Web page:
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Tanya Odom, global consultant, writer, and diversity, equity and inclusion thought leader, joins the program to discuss the shifts that she is seeing in the conversations about diversity and inclusion. Tanya reveals the qualities that leaders need to cultivate in order to be effective and discusses the difference in generational attitudes and expectations about diversity and inclusion in the workplace and beyond.

In this episode you’ll discover:

  • How Tanya got involved with DE&I work (2:00)
  • The importance of bridge-building (6:00)
  • The shifts that have occurred in conversations about diversity and inclusion (8:30)
  • The need for employees to talk about events happening outside of the workplace (11:30)
  • The conditions under which people can do their best work (16:00)
  • An important aspect of belonging (23:00)
  • How leaders can help reduce emotional labor for people from marginalized groups (30:00)
  • The importance of vulnerability and humility for leaders (32:00)
  • The expectations that the emerging workforce has about DE&I issues (40:00)

Listen in now, or read on for the transcript of our conversation:

JENNIFER BROWN: Tanya, welcome to The Will to Change.

TANYA ODOM: Thank you, Jen. Thanks for inviting me. I’m glad to be here.

JENNIFER BROWN: Yeah, I’m glad to bring your story to our audience. You and I first met way back when, working in fashion of all places. We were at Tommy Hilfiger. Remember?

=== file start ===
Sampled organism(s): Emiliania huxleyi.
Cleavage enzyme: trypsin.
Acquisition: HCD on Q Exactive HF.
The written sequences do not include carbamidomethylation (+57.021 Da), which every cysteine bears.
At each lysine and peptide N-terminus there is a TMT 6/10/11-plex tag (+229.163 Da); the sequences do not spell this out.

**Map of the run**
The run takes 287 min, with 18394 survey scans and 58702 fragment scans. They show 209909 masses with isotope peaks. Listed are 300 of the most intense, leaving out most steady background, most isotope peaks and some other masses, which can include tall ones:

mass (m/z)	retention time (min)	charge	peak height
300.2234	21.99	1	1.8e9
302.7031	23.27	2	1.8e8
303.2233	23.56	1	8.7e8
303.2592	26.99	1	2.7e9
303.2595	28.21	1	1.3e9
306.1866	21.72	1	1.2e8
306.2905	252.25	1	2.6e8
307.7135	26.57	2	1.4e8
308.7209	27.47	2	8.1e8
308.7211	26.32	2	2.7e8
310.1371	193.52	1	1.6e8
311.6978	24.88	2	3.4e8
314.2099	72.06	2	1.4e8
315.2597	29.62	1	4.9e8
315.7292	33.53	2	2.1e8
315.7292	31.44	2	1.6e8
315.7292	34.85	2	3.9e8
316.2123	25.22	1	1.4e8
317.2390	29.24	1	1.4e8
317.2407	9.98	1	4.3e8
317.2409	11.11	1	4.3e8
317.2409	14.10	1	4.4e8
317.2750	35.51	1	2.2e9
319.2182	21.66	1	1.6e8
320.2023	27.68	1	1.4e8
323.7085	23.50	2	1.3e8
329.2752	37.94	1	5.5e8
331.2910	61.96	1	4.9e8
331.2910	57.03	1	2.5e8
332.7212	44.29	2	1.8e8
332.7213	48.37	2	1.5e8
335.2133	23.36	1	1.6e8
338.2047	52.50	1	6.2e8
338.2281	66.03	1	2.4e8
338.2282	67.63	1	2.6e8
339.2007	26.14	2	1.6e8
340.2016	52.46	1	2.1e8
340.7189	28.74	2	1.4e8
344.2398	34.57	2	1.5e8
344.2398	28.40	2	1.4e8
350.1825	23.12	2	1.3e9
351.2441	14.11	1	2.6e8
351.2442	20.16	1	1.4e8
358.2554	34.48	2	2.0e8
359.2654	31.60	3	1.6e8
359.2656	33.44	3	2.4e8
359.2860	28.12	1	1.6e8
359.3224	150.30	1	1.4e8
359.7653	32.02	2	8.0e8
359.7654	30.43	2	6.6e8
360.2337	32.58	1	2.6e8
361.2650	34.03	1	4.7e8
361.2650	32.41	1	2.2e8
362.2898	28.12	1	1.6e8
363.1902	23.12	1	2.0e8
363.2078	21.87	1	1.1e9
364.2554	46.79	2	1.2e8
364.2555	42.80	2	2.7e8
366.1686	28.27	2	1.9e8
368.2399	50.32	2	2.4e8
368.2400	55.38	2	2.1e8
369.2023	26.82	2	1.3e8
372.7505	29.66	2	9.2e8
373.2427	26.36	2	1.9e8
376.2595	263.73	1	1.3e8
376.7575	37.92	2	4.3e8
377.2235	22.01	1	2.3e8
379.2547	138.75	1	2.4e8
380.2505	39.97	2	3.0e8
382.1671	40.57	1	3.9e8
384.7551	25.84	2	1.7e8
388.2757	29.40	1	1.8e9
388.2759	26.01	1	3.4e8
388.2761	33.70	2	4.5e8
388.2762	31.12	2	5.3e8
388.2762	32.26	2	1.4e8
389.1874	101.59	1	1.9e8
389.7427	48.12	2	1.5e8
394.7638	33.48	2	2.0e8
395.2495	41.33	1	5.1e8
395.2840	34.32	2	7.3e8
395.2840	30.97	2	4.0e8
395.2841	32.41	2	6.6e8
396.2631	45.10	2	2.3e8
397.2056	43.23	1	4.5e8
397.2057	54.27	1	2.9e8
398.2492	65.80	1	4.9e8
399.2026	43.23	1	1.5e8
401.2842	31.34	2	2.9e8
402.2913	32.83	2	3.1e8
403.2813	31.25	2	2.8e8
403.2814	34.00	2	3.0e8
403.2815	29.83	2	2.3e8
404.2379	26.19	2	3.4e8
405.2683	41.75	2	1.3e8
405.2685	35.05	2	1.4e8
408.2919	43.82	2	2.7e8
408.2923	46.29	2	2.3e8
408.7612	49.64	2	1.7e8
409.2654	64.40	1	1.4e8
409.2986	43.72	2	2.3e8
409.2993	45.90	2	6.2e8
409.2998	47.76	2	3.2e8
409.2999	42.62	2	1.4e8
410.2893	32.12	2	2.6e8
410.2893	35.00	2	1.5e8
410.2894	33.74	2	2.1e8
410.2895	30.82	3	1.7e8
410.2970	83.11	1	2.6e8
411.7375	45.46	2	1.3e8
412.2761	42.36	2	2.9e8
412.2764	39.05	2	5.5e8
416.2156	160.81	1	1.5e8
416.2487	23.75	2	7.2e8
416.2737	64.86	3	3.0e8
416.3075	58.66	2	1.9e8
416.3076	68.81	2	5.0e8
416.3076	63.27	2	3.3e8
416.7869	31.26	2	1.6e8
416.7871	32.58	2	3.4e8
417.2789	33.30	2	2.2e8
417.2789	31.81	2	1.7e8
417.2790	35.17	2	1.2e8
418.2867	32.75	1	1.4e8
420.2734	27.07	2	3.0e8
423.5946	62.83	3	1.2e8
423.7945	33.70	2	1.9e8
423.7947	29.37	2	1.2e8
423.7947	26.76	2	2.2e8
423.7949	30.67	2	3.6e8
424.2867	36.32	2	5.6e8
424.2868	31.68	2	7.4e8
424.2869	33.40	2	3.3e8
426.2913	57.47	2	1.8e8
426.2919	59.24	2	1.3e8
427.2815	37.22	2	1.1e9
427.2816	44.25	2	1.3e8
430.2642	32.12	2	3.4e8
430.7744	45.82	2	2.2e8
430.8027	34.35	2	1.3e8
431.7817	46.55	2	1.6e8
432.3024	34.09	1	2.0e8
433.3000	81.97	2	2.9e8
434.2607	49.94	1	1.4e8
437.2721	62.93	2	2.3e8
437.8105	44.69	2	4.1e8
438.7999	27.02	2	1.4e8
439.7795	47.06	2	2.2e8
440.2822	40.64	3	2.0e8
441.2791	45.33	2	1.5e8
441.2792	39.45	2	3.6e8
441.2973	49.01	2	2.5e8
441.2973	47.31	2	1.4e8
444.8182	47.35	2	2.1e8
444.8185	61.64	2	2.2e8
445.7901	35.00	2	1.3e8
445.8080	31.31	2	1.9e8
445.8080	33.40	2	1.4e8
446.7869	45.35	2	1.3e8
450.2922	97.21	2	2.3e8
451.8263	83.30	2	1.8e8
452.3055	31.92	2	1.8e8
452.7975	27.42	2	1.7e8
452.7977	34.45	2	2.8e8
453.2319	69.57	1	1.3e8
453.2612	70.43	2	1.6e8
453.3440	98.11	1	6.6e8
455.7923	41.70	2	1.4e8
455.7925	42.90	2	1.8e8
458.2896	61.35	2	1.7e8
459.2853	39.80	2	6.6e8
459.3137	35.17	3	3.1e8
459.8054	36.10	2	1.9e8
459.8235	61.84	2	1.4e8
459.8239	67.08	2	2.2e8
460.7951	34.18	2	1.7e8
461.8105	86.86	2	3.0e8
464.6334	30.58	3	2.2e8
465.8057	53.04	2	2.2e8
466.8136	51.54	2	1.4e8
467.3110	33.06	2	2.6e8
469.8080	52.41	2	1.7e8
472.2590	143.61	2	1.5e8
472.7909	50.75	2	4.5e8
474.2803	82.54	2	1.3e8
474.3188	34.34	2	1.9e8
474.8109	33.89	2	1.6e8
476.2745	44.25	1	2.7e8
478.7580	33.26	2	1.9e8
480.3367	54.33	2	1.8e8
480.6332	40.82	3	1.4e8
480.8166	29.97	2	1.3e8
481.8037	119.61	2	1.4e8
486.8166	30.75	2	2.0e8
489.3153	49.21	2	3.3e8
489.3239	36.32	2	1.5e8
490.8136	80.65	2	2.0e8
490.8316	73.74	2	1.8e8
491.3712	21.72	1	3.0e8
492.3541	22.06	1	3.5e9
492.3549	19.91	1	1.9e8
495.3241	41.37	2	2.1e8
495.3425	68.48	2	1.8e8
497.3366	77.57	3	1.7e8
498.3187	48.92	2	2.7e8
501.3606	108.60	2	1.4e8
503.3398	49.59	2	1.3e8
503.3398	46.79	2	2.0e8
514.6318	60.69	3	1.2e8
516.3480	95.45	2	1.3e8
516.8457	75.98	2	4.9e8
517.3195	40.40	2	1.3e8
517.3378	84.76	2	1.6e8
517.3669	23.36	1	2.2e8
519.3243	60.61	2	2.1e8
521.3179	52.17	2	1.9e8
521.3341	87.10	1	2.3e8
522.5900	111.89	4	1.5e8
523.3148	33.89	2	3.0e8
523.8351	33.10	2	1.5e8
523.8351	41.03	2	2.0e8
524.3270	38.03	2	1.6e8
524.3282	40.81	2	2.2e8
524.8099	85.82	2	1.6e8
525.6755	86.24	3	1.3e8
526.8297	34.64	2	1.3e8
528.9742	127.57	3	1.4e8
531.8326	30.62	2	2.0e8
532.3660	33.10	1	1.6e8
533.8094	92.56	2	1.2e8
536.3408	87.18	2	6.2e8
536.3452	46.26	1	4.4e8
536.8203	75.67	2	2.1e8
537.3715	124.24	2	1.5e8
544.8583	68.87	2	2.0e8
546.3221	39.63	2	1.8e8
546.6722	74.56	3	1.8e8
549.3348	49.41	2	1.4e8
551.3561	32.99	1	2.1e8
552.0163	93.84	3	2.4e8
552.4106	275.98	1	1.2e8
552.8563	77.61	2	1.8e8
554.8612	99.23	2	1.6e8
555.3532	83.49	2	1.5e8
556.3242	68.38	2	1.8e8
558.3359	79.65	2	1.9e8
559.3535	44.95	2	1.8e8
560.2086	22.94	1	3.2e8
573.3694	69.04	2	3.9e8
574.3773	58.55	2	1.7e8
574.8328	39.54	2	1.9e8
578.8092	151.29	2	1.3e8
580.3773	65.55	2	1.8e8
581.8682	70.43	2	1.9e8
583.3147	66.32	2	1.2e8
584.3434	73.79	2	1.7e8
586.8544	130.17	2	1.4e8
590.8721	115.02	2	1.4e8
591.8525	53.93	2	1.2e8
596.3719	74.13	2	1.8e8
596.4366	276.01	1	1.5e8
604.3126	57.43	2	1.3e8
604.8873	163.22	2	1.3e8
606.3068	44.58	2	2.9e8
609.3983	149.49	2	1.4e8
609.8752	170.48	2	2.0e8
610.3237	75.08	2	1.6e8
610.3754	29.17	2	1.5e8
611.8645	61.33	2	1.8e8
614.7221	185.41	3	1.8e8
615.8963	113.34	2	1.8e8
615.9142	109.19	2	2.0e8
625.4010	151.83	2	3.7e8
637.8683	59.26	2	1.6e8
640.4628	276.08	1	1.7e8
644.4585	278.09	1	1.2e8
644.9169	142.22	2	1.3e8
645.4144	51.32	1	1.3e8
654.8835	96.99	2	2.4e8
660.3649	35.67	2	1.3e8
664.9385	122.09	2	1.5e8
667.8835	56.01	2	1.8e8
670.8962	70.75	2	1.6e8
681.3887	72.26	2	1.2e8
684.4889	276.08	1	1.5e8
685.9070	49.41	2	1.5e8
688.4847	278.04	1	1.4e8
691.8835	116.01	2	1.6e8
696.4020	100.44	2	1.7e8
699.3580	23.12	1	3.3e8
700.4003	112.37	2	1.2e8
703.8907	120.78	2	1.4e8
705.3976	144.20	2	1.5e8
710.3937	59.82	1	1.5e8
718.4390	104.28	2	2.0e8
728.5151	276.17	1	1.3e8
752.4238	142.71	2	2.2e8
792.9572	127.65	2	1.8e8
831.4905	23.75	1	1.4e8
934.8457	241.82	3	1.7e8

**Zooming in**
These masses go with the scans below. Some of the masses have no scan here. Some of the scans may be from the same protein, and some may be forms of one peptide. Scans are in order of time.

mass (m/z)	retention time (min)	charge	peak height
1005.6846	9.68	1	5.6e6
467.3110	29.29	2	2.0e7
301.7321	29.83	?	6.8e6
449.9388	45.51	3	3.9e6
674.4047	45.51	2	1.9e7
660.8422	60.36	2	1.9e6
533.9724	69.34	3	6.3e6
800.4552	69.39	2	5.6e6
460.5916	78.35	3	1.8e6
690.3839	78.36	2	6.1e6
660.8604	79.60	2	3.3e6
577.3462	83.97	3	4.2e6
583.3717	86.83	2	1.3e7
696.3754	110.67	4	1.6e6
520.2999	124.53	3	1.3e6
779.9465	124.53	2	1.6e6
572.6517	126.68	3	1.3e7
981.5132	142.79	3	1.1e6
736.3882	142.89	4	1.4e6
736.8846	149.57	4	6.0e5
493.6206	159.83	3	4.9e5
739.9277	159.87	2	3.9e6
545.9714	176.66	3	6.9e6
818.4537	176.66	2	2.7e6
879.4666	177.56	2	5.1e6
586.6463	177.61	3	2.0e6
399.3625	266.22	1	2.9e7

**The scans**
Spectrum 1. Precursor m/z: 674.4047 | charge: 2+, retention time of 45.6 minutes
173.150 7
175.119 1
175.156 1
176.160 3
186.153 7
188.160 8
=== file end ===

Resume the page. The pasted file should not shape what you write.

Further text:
TANYA ODOM: I do remember. I do remember.

JENNIFER BROWN: My goodness. I think you were aligned with the philanthropy arm of the business, and then I was in the HR team, but we made this instant connection, I think, and saw each other for different things that would subsequently unfold in the intervening years.

Since then, you have been teaching and training in something like 40 different countries. You speak for a living, just like I do, and we literally live and breathe this work every day. So, I just can’t wait for this conversation, because I know you have a lot to share with our audience about the kinds of dynamics that you’re seeing and what you see for the future. So, we’ll get to that in a moment.

But first we always start with our diversity stories. Tell us a little bit about … There are probably many moments for you that led you to this work, but what would you share as those sort of formative moments and experiences, a-ha moments, crises of the soul? I know I’ve had those. How did the topic of diversity sort of grab you and not let you go?

TANYA ODOM: Well, that’s great. Yeah. I’ve had many crises of the soul and spirit. I don’t know if it connected to this work or what pushed me here. I’ve said this to you, but I think this is always a hard question for me, because diversity has always been an intrinsic part of my life, being biracial, growing up in a multiracial family, having a sister with a disability. As I know we’ll talk about in a little bit, for the first seven years of my life, growing up in a very unique situation where I grew up around 50 people, different types of people of different types of backgrounds. So, I don’t know that there was always one moment there.